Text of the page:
If you think about it, that makes sense, because the voltage drop across the Re's determines the cutt-off characteristics.
I don't remembert exact figures (I am at work), but I think for a CC output stage the figure was 20-30 mV across each Re, and for a CE output stage about 60 mV across the Re's.

Jan Didden
 

djk

R.I.P
2001-02-04 4:23 am
USA
I agree with janneman and Self.

John Curl has also made the same point, and had a reference from HP to back him up.


I did my own tests and came up with the same results. I had to use an IM analyzer as the THD was too low to measure. The distortion decreased as bias increased up 'till about 10~20mV across the emitter resistors, then started going up as the bias was increased further.
 
amplifierguru said:
Well he would know?

What if I proliferated endless graphs and came to some lame conclusion? Pays well a series in EW, yes?


Well, I don't know if I understand your point. Isn't the object to get the most linear transition from B to A? I mean, if you have no clear objective, anything goes. BTW, 20mV across 0.22 ohms is about 100mA bias, so I think my memory is off, because I'm sure it was less.but I will check tonight.

The arguments in the article were very clear and convincing to me. If you dont agree with Self, which I'm sure many people don't, please tell us why so we can also learn.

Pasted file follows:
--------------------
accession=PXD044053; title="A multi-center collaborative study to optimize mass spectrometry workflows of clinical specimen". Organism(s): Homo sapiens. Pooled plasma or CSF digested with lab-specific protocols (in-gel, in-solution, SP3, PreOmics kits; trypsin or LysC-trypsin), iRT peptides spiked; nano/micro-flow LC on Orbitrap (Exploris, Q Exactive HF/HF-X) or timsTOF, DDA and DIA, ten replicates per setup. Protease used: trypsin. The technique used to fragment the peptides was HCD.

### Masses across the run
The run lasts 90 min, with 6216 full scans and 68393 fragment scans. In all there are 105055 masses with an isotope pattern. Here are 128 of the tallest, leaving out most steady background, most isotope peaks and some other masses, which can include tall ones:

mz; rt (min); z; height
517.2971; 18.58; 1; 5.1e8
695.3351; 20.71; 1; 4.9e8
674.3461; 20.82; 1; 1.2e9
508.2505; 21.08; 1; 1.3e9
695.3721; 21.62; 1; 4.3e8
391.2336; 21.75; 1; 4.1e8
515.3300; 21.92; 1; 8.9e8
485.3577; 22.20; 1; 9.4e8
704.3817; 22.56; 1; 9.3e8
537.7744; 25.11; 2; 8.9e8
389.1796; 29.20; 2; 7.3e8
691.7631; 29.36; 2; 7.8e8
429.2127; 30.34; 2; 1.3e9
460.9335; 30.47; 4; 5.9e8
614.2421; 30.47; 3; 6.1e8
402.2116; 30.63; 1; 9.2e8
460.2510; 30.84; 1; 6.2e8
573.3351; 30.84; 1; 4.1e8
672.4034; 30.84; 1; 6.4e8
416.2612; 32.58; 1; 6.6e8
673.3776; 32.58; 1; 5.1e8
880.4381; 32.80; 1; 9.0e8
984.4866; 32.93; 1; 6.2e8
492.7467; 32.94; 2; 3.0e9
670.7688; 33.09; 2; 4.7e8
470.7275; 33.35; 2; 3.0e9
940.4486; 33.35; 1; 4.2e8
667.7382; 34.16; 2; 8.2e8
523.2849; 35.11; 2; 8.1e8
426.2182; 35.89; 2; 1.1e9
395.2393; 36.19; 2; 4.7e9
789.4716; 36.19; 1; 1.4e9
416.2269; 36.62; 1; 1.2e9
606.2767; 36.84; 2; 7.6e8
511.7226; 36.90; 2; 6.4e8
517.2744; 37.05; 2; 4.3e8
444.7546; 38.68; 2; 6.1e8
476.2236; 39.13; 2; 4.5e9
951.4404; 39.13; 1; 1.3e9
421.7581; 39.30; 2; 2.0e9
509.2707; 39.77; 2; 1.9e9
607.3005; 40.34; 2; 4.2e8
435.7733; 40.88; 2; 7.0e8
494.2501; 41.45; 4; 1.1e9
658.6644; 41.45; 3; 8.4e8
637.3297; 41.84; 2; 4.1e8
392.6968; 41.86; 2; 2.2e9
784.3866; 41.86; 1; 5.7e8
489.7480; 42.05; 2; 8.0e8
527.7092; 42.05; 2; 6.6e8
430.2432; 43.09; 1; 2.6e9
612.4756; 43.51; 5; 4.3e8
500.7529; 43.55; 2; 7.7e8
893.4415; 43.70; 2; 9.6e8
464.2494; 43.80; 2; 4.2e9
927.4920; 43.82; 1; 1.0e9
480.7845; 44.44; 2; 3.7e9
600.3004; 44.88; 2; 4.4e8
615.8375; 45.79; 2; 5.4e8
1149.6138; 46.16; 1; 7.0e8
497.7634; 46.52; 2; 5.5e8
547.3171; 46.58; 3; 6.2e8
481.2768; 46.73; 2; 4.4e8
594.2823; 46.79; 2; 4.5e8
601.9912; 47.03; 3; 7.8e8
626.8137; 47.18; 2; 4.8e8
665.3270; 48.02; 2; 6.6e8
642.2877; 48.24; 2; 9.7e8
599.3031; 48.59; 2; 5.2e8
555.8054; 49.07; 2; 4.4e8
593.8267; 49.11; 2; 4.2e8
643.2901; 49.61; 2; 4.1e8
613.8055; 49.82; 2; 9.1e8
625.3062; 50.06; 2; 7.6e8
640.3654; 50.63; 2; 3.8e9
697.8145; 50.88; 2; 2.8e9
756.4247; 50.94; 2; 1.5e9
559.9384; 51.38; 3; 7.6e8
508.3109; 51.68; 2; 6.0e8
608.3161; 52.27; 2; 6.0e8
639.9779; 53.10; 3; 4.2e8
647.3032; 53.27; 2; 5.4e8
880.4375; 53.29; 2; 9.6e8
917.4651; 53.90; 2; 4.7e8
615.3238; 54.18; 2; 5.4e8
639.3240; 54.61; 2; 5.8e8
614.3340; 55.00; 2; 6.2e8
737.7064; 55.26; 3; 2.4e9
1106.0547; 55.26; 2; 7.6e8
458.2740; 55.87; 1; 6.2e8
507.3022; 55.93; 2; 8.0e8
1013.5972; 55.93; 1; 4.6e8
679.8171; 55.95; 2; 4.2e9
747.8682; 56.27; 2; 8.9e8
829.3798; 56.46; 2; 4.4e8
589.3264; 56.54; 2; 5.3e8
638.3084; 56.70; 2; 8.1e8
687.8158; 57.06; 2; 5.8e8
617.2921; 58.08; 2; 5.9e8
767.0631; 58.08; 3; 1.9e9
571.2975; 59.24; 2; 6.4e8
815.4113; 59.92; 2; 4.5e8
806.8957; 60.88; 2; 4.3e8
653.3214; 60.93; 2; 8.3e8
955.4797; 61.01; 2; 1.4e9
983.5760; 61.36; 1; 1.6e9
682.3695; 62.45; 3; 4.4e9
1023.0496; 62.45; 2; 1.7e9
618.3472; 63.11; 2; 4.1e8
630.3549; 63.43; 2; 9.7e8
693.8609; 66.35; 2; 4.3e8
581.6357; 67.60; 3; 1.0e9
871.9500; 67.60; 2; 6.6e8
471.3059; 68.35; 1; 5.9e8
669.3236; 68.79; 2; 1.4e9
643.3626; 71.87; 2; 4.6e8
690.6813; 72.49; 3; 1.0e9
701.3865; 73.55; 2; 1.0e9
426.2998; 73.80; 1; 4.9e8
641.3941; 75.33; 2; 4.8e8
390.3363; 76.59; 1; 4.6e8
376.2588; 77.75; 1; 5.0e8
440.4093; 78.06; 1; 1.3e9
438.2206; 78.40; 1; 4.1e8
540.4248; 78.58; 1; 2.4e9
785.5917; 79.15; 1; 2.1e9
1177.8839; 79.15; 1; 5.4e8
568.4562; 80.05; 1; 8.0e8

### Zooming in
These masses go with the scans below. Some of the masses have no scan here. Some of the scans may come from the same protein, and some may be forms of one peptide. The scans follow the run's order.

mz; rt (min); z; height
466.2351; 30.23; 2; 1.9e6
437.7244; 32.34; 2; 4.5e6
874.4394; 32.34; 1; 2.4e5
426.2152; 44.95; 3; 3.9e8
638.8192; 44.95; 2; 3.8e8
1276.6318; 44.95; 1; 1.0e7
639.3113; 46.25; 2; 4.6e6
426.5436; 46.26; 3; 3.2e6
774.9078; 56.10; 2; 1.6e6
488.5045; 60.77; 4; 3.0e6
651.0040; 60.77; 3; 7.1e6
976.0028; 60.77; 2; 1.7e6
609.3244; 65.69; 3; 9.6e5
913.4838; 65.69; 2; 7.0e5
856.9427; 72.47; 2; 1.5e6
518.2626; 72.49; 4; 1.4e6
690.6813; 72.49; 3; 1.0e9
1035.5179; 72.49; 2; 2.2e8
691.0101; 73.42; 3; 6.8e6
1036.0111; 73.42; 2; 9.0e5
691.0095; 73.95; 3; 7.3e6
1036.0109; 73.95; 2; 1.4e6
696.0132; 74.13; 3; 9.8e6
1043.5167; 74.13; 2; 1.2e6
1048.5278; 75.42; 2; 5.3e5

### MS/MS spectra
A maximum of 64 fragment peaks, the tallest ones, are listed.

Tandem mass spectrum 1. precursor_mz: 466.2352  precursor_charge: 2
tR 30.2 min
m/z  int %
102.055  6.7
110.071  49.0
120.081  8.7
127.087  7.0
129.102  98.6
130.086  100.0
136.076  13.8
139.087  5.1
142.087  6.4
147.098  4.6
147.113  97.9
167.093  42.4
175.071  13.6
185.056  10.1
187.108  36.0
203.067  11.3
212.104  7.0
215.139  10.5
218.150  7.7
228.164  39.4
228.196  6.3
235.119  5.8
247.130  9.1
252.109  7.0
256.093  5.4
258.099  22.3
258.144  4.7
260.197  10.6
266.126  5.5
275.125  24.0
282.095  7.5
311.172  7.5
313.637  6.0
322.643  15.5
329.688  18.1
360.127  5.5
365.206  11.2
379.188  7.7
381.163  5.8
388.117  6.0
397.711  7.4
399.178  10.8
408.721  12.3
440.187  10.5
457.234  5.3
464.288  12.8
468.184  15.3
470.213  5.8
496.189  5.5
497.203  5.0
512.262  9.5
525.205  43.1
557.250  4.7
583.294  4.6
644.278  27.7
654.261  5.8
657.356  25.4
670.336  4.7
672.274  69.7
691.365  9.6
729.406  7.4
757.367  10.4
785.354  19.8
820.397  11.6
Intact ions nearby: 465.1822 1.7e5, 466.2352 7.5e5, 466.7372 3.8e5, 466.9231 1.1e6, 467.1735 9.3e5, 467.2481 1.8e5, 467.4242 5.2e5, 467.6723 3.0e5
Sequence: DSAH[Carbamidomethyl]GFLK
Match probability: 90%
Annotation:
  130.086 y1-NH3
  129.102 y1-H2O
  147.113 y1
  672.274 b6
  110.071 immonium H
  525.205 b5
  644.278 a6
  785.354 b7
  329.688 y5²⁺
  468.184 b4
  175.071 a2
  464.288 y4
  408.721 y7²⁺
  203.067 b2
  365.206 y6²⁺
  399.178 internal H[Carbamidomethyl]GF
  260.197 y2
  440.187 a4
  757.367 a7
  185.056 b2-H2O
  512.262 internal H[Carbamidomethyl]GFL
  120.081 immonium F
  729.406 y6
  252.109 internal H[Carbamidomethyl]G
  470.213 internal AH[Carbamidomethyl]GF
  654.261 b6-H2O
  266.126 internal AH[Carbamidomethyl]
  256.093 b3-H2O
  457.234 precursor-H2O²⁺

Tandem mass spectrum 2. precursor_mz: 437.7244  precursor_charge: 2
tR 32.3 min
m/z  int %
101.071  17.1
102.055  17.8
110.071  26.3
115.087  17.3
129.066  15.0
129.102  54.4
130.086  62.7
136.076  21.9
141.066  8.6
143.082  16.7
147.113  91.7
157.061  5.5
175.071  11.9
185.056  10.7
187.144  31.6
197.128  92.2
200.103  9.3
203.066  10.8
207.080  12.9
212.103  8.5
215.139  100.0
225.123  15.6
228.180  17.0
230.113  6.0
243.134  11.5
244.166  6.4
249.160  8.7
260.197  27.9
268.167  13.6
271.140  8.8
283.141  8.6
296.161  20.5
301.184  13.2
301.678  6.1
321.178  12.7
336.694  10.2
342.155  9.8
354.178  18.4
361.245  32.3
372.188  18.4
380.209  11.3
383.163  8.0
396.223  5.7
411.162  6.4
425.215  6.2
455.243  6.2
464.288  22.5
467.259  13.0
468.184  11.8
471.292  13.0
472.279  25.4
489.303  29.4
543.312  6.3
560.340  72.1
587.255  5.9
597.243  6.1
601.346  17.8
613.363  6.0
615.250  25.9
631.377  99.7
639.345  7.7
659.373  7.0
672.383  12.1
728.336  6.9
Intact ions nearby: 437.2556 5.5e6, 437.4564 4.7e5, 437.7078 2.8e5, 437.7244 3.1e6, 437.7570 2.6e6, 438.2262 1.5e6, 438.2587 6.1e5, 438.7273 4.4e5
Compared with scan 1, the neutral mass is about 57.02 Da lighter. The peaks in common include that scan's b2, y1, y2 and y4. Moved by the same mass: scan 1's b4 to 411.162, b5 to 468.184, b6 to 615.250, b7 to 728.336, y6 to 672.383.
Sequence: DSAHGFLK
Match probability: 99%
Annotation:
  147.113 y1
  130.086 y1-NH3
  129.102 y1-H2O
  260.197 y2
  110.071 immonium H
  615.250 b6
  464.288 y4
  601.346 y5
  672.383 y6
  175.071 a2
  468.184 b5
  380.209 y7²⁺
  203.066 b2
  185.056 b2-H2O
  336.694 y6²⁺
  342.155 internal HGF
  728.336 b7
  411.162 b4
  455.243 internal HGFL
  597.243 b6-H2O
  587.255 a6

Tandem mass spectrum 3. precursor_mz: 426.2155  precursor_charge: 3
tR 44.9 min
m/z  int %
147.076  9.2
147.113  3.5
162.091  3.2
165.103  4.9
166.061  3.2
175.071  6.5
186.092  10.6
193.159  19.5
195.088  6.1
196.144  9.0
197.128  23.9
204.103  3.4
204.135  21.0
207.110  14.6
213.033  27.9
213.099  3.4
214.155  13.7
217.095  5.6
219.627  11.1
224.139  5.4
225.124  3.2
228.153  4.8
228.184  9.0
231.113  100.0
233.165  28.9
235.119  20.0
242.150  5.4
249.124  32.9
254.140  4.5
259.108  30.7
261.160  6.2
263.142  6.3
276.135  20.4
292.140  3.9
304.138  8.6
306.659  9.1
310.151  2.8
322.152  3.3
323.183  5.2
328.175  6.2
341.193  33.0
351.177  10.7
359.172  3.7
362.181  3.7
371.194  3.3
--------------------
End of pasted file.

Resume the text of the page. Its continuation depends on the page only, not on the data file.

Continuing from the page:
Jan Didden
 
amplifierguru said:
pls disregard #12,, too explicit.


100mA is not High Bias by any stretch, but good to see the detractors come out of the woodwork. What is this nit-pickers corner.

I must remember the more published guff the more cred...

Ho Hum.

???? Publishing your stuff for all to see and pick on puts you under scrutiny of those that are your peers, that really know what they are talking about. You really have to have a strong case otherwise you are shot down in flames. So I can't see why that is bad.

Anyway, I didn't want to imply that 100mA is strong bias, just that I think it is a bit high for the customary class AB we mostly see, and I am sure it is higher than Self recommends. It all depends on your definition of course, one man's ceiling is another man's floor as Paul Simon used to sing. But let me check first this afternoon.


Jan Didden
 

Rudy

Member
2003-02-27 10:16 pm
Belgium
An advantage in high bias is temp stability off the devices/heatsink, the difference in power dissipation between idle and playing music is none or very little, so the devices or not/less thermical stressed. And this is a big advantage in term off livespam for the output stage.

Rudy
 
Rudy said:
An advantage in high bias is temp stability off the devices/heatsink, the difference in power dissipation between idle and playing music is none or very little, so the devices or not/less thermical stressed. And this is a big advantage in term off livespam for the output stage.

Rudy



Rudy,

I think with competent design nowadays thermal stability is no longer an issue. As to thermal stressing, I would love to have some info on that. I have never seen an amp failing because of thermal stressing/cycling, so I wonder if that would be a reason to select a certain bias.

Jan Didden